Video report by ITV News Political Correspondent Paul Brand
Boris Johnson has said his brother Jo "does not agree with me about the European Union because it's an issue that obviously divides families and divides everybody".
It comes after the universities minister, who backed remain in the EU referendum, said he's been caught in an "unresolvable tension" and now wants others to take on his roles as an MP and minister.
A Number 10 spokesman said Jo Johnson had been "a brilliant, talented minister and a fantastic MP", and the Prime Minister "as both a politician and brother understands this will not have been an easy matter for Jo".
Jo Johnson told ITV News: "It's been an honour to be MP for Orpington and a minister under three governments but it's time to move on."
Speaking on Thursday afternoon, after delivering a speech to police officers in Wakefield, Boris Johnson said he would rather be "dead in a ditch" than go to Brussels to ask for a further delay to Brexit.
He added he won't be the second member of his family to resign from Government, adding he is "absolutely determined to deliver on the mandate of the people".
Former Tory MP David Gauke, who had the whip removed after voting against the government, tweeted: "Lots of MPs have had to wrestle with conflicting loyalties in recent weeks. None more so than Jo
"This is a big loss to Parliament, the Government and the Conservative Party."
What options does the Government now have? ITV News Political Correspondent Carl Dinnen has been looking at their chances of success
Mr Gauke was one of 21 MPs to be deselected by the Conservative Party after rebelling against in the Commons this week.
Another was Anne Milton, who told ITV News "when your own brother walks away from your premiership, then it says something".
She said it will have "required a lot of heart searching and soul searching for Jo," adding, "it is damaging" for the prime minister, "you can't get away from that".
Watch the moment a police officer, who appears unwell, has to sit down behind Boris Johnson during his speech
Following the rebellion Prime Minister Johnson attempted to call a general election under the Fixed Term Parliaments act, but was unable to win a two-thirds majority.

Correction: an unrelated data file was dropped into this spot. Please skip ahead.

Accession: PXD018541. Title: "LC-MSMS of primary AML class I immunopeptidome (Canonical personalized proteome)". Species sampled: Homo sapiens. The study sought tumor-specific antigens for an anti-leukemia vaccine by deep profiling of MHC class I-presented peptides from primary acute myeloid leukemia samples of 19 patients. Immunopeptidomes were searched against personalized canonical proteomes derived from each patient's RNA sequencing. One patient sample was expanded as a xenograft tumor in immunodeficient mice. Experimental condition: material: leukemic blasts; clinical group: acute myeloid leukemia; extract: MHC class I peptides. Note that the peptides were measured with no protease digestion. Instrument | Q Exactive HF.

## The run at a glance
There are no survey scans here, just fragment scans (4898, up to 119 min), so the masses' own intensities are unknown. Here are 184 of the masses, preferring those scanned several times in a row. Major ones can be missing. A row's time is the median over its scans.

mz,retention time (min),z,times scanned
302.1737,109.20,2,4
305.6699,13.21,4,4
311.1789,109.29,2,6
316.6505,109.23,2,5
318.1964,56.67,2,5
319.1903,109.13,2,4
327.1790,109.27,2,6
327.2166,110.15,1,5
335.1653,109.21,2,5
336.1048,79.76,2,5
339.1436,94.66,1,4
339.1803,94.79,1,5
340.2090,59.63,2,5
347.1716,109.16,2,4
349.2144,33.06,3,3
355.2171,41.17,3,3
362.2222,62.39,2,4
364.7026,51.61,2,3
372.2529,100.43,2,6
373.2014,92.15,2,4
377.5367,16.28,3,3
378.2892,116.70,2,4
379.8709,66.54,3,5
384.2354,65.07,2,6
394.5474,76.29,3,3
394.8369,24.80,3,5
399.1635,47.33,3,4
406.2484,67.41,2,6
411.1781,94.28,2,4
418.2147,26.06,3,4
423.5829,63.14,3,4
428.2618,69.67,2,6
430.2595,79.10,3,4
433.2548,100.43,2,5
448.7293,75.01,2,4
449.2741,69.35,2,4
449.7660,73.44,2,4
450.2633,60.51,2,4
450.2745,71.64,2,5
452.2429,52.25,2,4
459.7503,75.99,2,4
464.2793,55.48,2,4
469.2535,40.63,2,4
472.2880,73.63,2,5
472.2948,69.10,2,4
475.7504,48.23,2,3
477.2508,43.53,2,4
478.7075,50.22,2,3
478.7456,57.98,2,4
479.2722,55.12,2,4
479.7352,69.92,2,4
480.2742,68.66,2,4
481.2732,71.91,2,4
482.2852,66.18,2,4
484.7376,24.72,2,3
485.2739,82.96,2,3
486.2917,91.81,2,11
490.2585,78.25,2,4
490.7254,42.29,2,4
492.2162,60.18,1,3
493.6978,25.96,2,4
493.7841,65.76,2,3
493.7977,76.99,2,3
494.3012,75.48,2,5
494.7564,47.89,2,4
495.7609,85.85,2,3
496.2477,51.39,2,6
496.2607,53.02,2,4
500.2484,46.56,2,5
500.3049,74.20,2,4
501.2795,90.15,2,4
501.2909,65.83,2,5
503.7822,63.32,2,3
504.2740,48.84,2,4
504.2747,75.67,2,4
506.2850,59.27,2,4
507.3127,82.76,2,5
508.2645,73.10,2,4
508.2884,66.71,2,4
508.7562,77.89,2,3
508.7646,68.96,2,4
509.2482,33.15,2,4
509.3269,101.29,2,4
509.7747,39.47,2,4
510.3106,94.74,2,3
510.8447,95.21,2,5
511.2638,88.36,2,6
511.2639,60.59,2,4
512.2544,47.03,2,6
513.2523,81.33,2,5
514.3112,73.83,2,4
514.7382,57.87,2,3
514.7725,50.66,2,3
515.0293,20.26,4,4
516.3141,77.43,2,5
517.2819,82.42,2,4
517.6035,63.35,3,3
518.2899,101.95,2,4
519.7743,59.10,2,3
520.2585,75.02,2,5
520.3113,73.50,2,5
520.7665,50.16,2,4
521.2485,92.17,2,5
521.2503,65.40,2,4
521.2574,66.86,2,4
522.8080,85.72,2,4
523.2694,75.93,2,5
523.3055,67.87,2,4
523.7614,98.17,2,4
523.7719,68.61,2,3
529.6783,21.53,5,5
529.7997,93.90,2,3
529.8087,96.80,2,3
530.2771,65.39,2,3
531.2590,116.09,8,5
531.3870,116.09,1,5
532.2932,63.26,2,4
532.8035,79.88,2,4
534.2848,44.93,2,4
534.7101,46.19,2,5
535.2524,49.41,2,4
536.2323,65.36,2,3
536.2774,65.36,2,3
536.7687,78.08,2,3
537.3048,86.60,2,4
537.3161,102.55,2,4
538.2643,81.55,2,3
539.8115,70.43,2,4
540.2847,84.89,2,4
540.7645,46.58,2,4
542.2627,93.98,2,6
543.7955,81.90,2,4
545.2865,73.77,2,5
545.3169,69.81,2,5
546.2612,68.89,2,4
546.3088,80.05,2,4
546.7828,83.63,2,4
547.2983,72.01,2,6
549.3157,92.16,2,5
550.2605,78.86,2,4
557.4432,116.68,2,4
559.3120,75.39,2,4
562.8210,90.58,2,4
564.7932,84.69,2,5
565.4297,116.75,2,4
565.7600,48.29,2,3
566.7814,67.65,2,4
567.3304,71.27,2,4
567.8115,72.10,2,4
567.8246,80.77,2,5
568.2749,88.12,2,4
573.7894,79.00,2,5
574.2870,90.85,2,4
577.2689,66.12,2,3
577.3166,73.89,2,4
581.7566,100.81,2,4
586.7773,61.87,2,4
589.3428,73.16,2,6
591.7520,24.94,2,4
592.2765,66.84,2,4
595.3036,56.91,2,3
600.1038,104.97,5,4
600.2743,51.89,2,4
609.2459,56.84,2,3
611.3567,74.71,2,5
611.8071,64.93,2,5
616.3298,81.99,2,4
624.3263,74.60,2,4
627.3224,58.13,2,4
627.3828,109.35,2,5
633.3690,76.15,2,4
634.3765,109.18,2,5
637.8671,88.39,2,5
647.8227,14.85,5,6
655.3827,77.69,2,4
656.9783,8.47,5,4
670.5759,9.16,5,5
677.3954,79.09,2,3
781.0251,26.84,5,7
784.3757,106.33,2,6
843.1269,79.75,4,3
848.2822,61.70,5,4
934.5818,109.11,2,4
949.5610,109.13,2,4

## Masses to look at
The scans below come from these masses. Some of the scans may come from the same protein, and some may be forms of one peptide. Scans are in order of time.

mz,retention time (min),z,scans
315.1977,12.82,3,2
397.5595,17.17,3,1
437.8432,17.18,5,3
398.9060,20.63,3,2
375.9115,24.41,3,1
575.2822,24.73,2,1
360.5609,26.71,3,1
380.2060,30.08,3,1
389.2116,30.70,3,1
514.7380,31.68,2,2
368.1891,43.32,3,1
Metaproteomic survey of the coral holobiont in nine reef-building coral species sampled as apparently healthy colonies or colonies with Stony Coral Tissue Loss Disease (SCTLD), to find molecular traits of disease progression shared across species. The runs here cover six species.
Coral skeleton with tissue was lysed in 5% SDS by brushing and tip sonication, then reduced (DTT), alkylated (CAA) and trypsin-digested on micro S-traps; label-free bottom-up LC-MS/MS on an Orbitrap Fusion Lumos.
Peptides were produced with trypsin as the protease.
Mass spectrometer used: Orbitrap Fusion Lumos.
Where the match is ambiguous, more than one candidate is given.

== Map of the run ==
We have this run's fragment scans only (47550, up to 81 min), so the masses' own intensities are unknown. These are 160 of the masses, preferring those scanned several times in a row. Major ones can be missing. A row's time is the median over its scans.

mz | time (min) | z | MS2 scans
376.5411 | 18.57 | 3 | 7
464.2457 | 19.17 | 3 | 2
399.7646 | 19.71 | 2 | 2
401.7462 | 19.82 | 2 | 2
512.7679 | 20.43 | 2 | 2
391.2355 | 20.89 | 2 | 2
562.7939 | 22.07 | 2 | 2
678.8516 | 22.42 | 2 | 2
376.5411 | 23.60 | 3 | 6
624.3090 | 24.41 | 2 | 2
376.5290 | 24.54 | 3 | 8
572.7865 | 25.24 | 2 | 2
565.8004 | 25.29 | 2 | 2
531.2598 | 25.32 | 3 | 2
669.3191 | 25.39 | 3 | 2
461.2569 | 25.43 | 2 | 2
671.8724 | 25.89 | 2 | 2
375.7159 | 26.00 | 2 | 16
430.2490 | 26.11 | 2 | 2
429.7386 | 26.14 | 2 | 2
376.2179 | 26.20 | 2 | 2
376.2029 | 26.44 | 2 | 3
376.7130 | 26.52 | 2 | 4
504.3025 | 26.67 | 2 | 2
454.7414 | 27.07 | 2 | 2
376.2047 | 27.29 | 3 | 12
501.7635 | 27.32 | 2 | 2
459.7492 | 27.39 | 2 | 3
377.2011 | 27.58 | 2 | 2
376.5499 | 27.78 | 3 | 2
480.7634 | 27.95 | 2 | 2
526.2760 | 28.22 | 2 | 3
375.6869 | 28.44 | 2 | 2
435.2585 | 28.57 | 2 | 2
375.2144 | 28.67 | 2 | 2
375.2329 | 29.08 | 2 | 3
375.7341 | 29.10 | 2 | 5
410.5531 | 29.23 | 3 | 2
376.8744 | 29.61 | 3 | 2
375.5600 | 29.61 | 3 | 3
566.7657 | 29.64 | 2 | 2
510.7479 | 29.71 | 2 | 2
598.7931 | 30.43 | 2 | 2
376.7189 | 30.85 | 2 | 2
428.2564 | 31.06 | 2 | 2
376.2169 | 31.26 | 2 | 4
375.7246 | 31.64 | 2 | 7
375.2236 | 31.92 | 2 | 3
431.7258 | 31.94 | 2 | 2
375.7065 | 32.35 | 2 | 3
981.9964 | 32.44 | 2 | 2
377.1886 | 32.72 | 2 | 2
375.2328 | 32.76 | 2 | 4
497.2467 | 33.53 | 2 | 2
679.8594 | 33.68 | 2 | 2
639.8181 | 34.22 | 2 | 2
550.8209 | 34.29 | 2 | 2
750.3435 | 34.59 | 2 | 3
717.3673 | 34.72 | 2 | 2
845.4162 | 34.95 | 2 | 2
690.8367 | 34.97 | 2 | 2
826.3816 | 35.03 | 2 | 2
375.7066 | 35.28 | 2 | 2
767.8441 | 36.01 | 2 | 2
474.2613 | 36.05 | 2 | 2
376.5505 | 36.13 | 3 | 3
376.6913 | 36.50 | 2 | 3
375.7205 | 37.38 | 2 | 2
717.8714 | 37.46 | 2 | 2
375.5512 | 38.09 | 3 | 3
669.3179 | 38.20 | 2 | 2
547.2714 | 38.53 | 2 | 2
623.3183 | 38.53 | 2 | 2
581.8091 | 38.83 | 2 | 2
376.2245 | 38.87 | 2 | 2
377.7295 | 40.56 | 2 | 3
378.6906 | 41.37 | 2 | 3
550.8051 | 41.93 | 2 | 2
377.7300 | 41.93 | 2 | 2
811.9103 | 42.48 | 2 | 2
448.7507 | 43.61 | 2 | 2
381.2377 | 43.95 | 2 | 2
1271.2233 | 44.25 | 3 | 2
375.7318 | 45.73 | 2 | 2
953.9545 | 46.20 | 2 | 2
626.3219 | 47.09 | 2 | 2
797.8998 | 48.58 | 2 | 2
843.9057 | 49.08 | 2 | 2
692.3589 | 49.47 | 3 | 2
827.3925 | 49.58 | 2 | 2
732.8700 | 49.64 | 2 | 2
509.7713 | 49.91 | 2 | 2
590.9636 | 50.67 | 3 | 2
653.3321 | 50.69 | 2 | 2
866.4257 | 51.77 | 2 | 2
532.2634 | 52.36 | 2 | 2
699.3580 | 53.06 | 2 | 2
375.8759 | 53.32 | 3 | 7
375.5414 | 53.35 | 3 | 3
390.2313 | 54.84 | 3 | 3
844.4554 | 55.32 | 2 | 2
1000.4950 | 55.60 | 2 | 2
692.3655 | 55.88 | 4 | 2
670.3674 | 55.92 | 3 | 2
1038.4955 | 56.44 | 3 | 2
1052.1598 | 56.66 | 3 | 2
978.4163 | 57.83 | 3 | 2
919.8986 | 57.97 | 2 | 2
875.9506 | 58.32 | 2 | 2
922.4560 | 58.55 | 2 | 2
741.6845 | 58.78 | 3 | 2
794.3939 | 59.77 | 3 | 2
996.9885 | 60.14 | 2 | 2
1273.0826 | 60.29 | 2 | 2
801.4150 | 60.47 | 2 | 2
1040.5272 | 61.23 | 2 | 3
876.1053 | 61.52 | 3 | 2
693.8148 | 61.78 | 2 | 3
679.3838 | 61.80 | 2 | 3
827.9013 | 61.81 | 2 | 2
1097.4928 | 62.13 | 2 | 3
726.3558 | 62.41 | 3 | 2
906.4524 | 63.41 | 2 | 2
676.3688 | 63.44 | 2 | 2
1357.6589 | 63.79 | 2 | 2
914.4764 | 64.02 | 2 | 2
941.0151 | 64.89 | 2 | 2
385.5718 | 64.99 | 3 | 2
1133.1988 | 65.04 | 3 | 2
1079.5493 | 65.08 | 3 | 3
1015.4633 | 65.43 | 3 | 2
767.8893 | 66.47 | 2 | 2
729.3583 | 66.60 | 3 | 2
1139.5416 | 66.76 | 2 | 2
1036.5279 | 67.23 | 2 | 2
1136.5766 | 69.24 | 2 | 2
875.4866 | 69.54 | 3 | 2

The government will try again for a general election on Monday, Commons Leader Jacob Rees-Mogg said.
It comes after former Labour MP Luciana Berger joined the Liberal Democrats, saying they are “the strongest party to stop Brexit”.
Business Secretary Andrea Leadsom tweeted: "It has been a pleasure to work with @JoJohnsonUK, both in Parliament for nine years and most recently as a Minister at BEIS; his expertise and knowledge of the area were a huge asset to the department. I wish him all the best."
Following Mr Johnson's resignation, Labour deputy leader Tom Watson tweeted: "I wonder how many Tory MPs are wishing @theresa--may was still Prime Minister this morning?"
Labour's shadow education secretary Angela Rayner said: "Boris Johnson poses such a threat that even his own brother doesn’t trust him."
Robert Peston explains why Jo Johnson's quitting is significant for the prime minister
In November last year, before his brother took over in Number 10, Mr Johnson resigned as transport minister in Theresa May's government over the handling of Brexit.
He quit over Mrs May's proposed deal, saying the situation at the time meant the UK was facing either "years" of economic uncertainty or a no-deal scenario.
He said at the time: "We are barrelling towards an incoherent Brexit that is going to leave us trapped in a subordinate relationship to the EU with no say over rules that will govern huge swathes of our economy."
He added: "So great is the gulf now between what was promised in the referendum campaign and what is on offer in the prime minister's proposed deal that I have had no choice but to submit my resignation."